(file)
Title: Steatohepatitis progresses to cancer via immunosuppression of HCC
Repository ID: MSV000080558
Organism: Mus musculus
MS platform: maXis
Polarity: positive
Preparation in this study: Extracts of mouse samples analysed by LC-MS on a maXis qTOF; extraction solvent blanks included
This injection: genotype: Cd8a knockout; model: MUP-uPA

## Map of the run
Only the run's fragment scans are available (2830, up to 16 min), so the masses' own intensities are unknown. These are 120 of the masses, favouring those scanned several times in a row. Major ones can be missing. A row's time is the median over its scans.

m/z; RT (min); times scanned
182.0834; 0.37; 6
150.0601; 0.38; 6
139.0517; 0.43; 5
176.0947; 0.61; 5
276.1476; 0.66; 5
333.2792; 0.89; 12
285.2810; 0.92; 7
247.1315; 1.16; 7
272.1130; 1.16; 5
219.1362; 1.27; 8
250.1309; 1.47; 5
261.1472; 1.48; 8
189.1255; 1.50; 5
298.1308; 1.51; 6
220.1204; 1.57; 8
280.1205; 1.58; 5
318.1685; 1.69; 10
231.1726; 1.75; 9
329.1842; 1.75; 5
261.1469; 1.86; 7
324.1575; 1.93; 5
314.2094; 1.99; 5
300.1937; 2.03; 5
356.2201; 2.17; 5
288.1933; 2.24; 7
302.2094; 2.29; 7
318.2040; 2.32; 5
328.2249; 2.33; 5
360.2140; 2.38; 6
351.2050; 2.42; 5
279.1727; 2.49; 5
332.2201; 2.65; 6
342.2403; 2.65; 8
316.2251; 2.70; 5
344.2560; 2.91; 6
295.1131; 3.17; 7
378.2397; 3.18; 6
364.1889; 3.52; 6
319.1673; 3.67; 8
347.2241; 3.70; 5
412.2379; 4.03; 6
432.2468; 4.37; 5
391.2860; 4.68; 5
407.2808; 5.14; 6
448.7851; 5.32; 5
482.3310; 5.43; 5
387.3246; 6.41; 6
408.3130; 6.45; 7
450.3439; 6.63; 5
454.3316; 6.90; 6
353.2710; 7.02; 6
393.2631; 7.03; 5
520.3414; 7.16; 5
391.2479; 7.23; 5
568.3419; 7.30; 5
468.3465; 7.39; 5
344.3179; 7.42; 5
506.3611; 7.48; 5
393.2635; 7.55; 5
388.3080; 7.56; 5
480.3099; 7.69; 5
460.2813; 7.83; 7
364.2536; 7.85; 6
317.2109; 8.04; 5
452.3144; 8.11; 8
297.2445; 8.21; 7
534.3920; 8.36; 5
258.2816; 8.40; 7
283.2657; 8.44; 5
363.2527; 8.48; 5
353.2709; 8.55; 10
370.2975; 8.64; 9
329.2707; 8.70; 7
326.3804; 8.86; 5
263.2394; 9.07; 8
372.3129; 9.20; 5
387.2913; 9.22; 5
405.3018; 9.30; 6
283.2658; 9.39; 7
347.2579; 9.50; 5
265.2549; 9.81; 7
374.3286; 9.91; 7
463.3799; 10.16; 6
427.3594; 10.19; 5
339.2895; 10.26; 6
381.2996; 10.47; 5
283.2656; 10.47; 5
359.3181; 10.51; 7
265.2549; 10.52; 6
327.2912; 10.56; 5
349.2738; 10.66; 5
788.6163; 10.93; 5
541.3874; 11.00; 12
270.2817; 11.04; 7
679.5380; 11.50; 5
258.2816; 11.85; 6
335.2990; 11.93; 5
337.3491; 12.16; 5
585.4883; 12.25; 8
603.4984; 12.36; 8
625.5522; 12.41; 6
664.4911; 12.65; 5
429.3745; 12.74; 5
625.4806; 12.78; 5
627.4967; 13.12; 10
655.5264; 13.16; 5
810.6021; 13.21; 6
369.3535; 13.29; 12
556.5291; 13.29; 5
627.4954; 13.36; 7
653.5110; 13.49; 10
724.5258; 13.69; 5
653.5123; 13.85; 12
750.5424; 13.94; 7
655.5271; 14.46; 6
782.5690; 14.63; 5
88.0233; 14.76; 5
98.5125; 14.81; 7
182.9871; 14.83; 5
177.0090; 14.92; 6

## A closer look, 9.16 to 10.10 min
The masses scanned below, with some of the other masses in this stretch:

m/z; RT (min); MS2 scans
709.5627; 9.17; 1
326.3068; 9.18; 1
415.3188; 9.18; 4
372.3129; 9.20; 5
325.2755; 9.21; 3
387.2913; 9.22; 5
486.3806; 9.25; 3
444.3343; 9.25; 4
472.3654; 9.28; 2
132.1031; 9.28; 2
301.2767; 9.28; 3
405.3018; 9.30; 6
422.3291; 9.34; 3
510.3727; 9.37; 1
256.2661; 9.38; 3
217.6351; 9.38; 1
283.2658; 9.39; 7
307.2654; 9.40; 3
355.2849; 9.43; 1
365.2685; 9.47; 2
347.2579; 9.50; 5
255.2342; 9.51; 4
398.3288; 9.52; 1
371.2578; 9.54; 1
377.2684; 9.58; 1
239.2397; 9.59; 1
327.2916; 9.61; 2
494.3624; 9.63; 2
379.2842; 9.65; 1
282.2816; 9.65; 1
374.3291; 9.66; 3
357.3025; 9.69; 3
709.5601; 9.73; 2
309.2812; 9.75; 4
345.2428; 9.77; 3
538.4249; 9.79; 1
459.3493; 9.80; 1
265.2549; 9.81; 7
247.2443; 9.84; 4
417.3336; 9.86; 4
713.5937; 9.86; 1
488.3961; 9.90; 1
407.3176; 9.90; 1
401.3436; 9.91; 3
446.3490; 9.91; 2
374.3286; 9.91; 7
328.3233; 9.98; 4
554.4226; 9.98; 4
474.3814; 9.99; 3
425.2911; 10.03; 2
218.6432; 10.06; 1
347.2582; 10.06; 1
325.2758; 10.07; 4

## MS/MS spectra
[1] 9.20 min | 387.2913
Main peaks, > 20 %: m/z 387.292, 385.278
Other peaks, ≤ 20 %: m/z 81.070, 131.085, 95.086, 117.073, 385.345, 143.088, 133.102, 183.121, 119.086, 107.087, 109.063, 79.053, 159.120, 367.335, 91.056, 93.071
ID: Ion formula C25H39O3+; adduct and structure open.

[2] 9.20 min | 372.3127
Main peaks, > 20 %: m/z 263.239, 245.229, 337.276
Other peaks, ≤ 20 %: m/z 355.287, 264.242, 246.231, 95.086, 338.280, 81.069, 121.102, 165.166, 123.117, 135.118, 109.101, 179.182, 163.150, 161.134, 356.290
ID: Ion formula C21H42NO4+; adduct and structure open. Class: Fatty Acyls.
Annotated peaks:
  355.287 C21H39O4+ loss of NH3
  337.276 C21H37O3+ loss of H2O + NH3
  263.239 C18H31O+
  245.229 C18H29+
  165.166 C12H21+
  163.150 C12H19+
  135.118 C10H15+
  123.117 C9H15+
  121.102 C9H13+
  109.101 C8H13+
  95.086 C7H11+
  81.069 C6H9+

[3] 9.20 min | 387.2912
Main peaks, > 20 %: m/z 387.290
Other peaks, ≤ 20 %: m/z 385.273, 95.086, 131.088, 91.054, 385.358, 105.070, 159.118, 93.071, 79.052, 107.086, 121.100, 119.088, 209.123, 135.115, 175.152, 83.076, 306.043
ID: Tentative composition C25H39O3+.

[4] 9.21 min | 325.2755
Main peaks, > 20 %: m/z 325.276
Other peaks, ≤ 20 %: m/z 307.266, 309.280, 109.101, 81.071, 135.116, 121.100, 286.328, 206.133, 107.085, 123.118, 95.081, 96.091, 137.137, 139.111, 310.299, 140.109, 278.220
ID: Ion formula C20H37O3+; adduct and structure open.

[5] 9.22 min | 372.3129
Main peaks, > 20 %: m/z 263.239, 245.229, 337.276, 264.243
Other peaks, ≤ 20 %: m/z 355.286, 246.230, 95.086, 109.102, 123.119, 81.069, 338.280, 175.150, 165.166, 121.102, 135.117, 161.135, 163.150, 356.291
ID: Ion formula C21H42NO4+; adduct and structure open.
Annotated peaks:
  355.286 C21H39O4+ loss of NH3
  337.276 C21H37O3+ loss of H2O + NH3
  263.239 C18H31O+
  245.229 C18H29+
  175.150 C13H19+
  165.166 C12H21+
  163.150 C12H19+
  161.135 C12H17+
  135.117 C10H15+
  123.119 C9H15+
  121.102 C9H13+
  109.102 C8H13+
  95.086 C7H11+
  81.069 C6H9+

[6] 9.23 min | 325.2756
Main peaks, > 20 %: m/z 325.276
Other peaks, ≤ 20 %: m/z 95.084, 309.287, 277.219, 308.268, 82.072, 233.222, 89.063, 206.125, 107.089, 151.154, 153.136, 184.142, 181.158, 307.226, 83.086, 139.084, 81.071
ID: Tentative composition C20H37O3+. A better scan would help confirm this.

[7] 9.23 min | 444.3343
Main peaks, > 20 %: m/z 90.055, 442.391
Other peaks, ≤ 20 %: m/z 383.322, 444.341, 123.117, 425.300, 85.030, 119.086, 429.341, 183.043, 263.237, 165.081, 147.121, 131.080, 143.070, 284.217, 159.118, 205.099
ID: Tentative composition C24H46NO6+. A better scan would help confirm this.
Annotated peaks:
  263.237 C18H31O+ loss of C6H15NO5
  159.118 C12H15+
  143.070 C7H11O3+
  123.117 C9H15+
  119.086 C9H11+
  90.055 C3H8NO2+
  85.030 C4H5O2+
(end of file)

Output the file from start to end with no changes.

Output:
Title: Steatohepatitis progresses to cancer via immunosuppression of HCC
Repository ID: MSV000080558
Organism: Mus musculus
MS platform: maXis
Polarity: positive
Preparation in this study: Extracts of mouse samples analysed by LC-MS on a maXis qTOF; extraction solvent blanks included
This injection: genotype: Cd8a knockout; model: MUP-uPA

## Map of the run
Only the run's fragment scans are available (2830, up to 16 min), so the masses' own intensities are unknown. These are 120 of the masses, favouring those scanned several times in a row. Major ones can be missing. A row's time is the median over its scans.

m/z; RT (min); times scanned
182.0834; 0.37; 6
150.0601; 0.38; 6
139.0517; 0.43; 5
176.0947; 0.61; 5
276.1476; 0.66; 5
333.2792; 0.89; 12
285.2810; 0.92; 7
247.1315; 1.16; 7
272.1130; 1.16; 5
219.1362; 1.27; 8
250.1309; 1.47; 5
261.1472; 1.48; 8
189.1255; 1.50; 5
298.1308; 1.51; 6
220.1204; 1.57; 8
280.1205; 1.58; 5
318.1685; 1.69; 10
231.1726; 1.75; 9
329.1842; 1.75; 5
261.1469; 1.86; 7
324.1575; 1.93; 5
314.2094; 1.99; 5
300.1937; 2.03; 5
356.2201; 2.17; 5
288.1933; 2.24; 7
302.2094; 2.29; 7
318.2040; 2.32; 5
328.2249; 2.33; 5
360.2140; 2.38; 6
351.2050; 2.42; 5
279.1727; 2.49; 5
332.2201; 2.65; 6
342.2403; 2.65; 8
316.2251; 2.70; 5
344.2560; 2.91; 6
295.1131; 3.17; 7
378.2397; 3.18; 6
364.1889; 3.52; 6
319.1673; 3.67; 8
347.2241; 3.70; 5
412.2379; 4.03; 6
432.2468; 4.37; 5
391.2860; 4.68; 5
407.2808; 5.14; 6
448.7851; 5.32; 5
482.3310; 5.43; 5
387.3246; 6.41; 6
408.3130; 6.45; 7
450.3439; 6.63; 5
454.3316; 6.90; 6
353.2710; 7.02; 6
393.2631; 7.03; 5
520.3414; 7.16; 5
391.2479; 7.23; 5
568.3419; 7.30; 5
468.3465; 7.39; 5
344.3179; 7.42; 5
506.3611; 7.48; 5
393.2635; 7.55; 5
388.3080; 7.56; 5
480.3099; 7.69; 5
460.2813; 7.83; 7
364.2536; 7.85; 6
317.2109; 8.04; 5
452.3144; 8.11; 8
297.2445; 8.21; 7
534.3920; 8.36; 5
258.2816; 8.40; 7
283.2657; 8.44; 5
363.2527; 8.48; 5
353.2709; 8.55; 10
370.2975; 8.64; 9
329.2707; 8.70; 7
326.3804; 8.86; 5
263.2394; 9.07; 8
372.3129; 9.20; 5
387.2913; 9.22; 5
405.3018; 9.30; 6
283.2658; 9.39; 7
347.2579; 9.50; 5
265.2549; 9.81; 7
374.3286; 9.91; 7
463.3799; 10.16; 6
427.3594; 10.19; 5
339.2895; 10.26; 6
381.2996; 10.47; 5
283.2656; 10.47; 5
359.3181; 10.51; 7
265.2549; 10.52; 6
327.2912; 10.56; 5
349.2738; 10.66; 5
788.6163; 10.93; 5
541.3874; 11.00; 12
270.2817; 11.04; 7
679.5380; 11.50; 5
258.2816; 11.85; 6
335.2990; 11.93; 5
337.3491; 12.16; 5
585.4883; 12.25; 8
603.4984; 12.36; 8
625.5522; 12.41; 6
664.4911; 12.65; 5
429.3745; 12.74; 5
625.4806; 12.78; 5
627.4967; 13.12; 10
655.5264; 13.16; 5
810.6021; 13.21; 6
369.3535; 13.29; 12
556.5291; 13.29; 5
627.4954; 13.36; 7
653.5110; 13.49; 10
724.5258; 13.69; 5
653.5123; 13.85; 12
750.5424; 13.94; 7
655.5271; 14.46; 6
782.5690; 14.63; 5
88.0233; 14.76; 5
98.5125; 14.81; 7
182.9871; 14.83; 5
177.0090; 14.92; 6

## A closer look, 9.16 to 10.10 min
The masses scanned below, with some of the other masses in this stretch:

m/z; RT (min); MS2 scans
709.5627; 9.17; 1
326.3068; 9.18; 1
415.3188; 9.18; 4
372.3129; 9.20; 5
325.2755; 9.21; 3
387.2913; 9.22; 5
486.3806; 9.25; 3
444.3343; 9.25; 4
472.3654; 9.28; 2
132.1031; 9.28; 2
301.2767; 9.28; 3
405.3018; 9.30; 6
422.3291; 9.34; 3
510.3727; 9.37; 1
256.2661; 9.38; 3
217.6351; 9.38; 1
283.2658; 9.39; 7
307.2654; 9.40; 3
355.2849; 9.43; 1
365.2685; 9.47; 2
347.2579; 9.50; 5
255.2342; 9.51; 4
398.3288; 9.52; 1
371.2578; 9.54; 1
377.2684; 9.58; 1
239.2397; 9.59; 1
327.2916; 9.61; 2
494.3624; 9.63; 2
379.2842; 9.65; 1
282.2816; 9.65; 1
374.3291; 9.66; 3
357.3025; 9.69; 3
709.5601; 9.73; 2
309.2812; 9.75; 4
345.2428; 9.77; 3
538.4249; 9.79; 1
459.3493; 9.80; 1
265.2549; 9.81; 7
247.2443; 9.84; 4
417.3336; 9.86; 4
713.5937; 9.86; 1
488.3961; 9.90; 1
407.3176; 9.90; 1
401.3436; 9.91; 3
446.3490; 9.91; 2
374.3286; 9.91; 7
328.3233; 9.98; 4
554.4226; 9.98; 4
474.3814; 9.99; 3
425.2911; 10.03; 2
218.6432; 10.06; 1
347.2582; 10.06; 1
325.2758; 10.07; 4

## MS/MS spectra
[1] 9.20 min | 387.2913
Main peaks, > 20 %: m/z 387.292, 385.278
Other peaks, ≤ 20 %: m/z 81.070, 131.085, 95.086, 117.073, 385.345, 143.088, 133.102, 183.121, 119.086, 107.087, 109.063, 79.053, 159.120, 367.335, 91.056, 93.071
ID: Ion formula C25H39O3+; adduct and structure open.

[2] 9.20 min | 372.3127
Main peaks, > 20 %: m/z 263.239, 245.229, 337.276
Other peaks, ≤ 20 %: m/z 355.287, 264.242, 246.231, 95.086, 338.280, 81.069, 121.102, 165.166, 123.117, 135.118, 109.101, 179.182, 163.150, 161.134, 356.290
ID: Ion formula C21H42NO4+; adduct and structure open. Class: Fatty Acyls.
Annotated peaks:
  355.287 C21H39O4+ loss of NH3
  337.276 C21H37O3+ loss of H2O + NH3
  263.239 C18H31O+
  245.229 C18H29+
  165.166 C12H21+
  163.150 C12H19+
  135.118 C10H15+
  123.117 C9H15+
  121.102 C9H13+
  109.101 C8H13+
  95.086 C7H11+
  81.069 C6H9+

[3] 9.20 min | 387.2912
Main peaks, > 20 %: m/z 387.290
Other peaks, ≤ 20 %: m/z 385.273, 95.086, 131.088, 91.054, 385.358, 105.070, 159.118, 93.071, 79.052, 107.086, 121.100, 119.088, 209.123, 135.115, 175.152, 83.076, 306.043
ID: Tentative composition C25H39O3+.

[4] 9.21 min | 325.2755
Main peaks, > 20 %: m/z 325.276
Other peaks, ≤ 20 %: m/z 307.266, 309.280, 109.101, 81.071, 135.116, 121.100, 286.328, 206.133, 107.085, 123.118, 95.081, 96.091, 137.137, 139.111, 310.299, 140.109, 278.220
ID: Ion formula C20H37O3+; adduct and structure open.

[5] 9.22 min | 372.3129
Main peaks, > 20 %: m/z 263.239, 245.229, 337.276, 264.243
Other peaks, ≤ 20 %: m/z 355.286, 246.230, 95.086, 109.102, 123.119, 81.069, 338.280, 175.150, 165.166, 121.102, 135.117, 161.135, 163.150, 356.291
ID: Ion formula C21H42NO4+; adduct and structure open.
Annotated peaks:
  355.286 C21H39O4+ loss of NH3
  337.276 C21H37O3+ loss of H2O + NH3
  263.239 C18H31O+
  245.229 C18H29+
  175.150 C13H19+
  165.166 C12H21+
  163.150 C12H19+
  161.135 C12H17+
  135.117 C10H15+
  123.119 C9H15+
  121.102 C9H13+
  109.102 C8H13+
  95.086 C7H11+
  81.069 C6H9+

[6] 9.23 min | 325.2756
Main peaks, > 20 %: m/z 325.276
Other peaks, ≤ 20 %: m/z 95.084, 309.287, 277.219, 308.268, 82.072, 233.222, 89.063, 206.125, 107.089, 151.154, 153.136, 184.142, 181.158, 307.226, 83.086, 139.084, 81.071
ID: Tentative composition C20H37O3+. A better scan would help confirm this.

[7] 9.23 min | 444.3343
Main peaks, > 20 %: m/z 90.055, 442.391
Other peaks, ≤ 20 %: m/z 383.322, 444.341, 123.117, 425.300, 85.030, 119.086, 429.341, 183.043, 263.237, 165.081, 147.121, 131.080, 143.070, 284.217, 159.118, 205.099
ID: Tentative composition C24H46NO6+. A better scan would help confirm this.
Annotated peaks:
  263.237 C18H31O+ loss of C6H15NO5
  159.118 C12H15+
  143.070 C7H11O3+
  123.117 C9H15+
  119.086 C9H11+
  90.055 C3H8NO2+
  85.030 C4H5O2+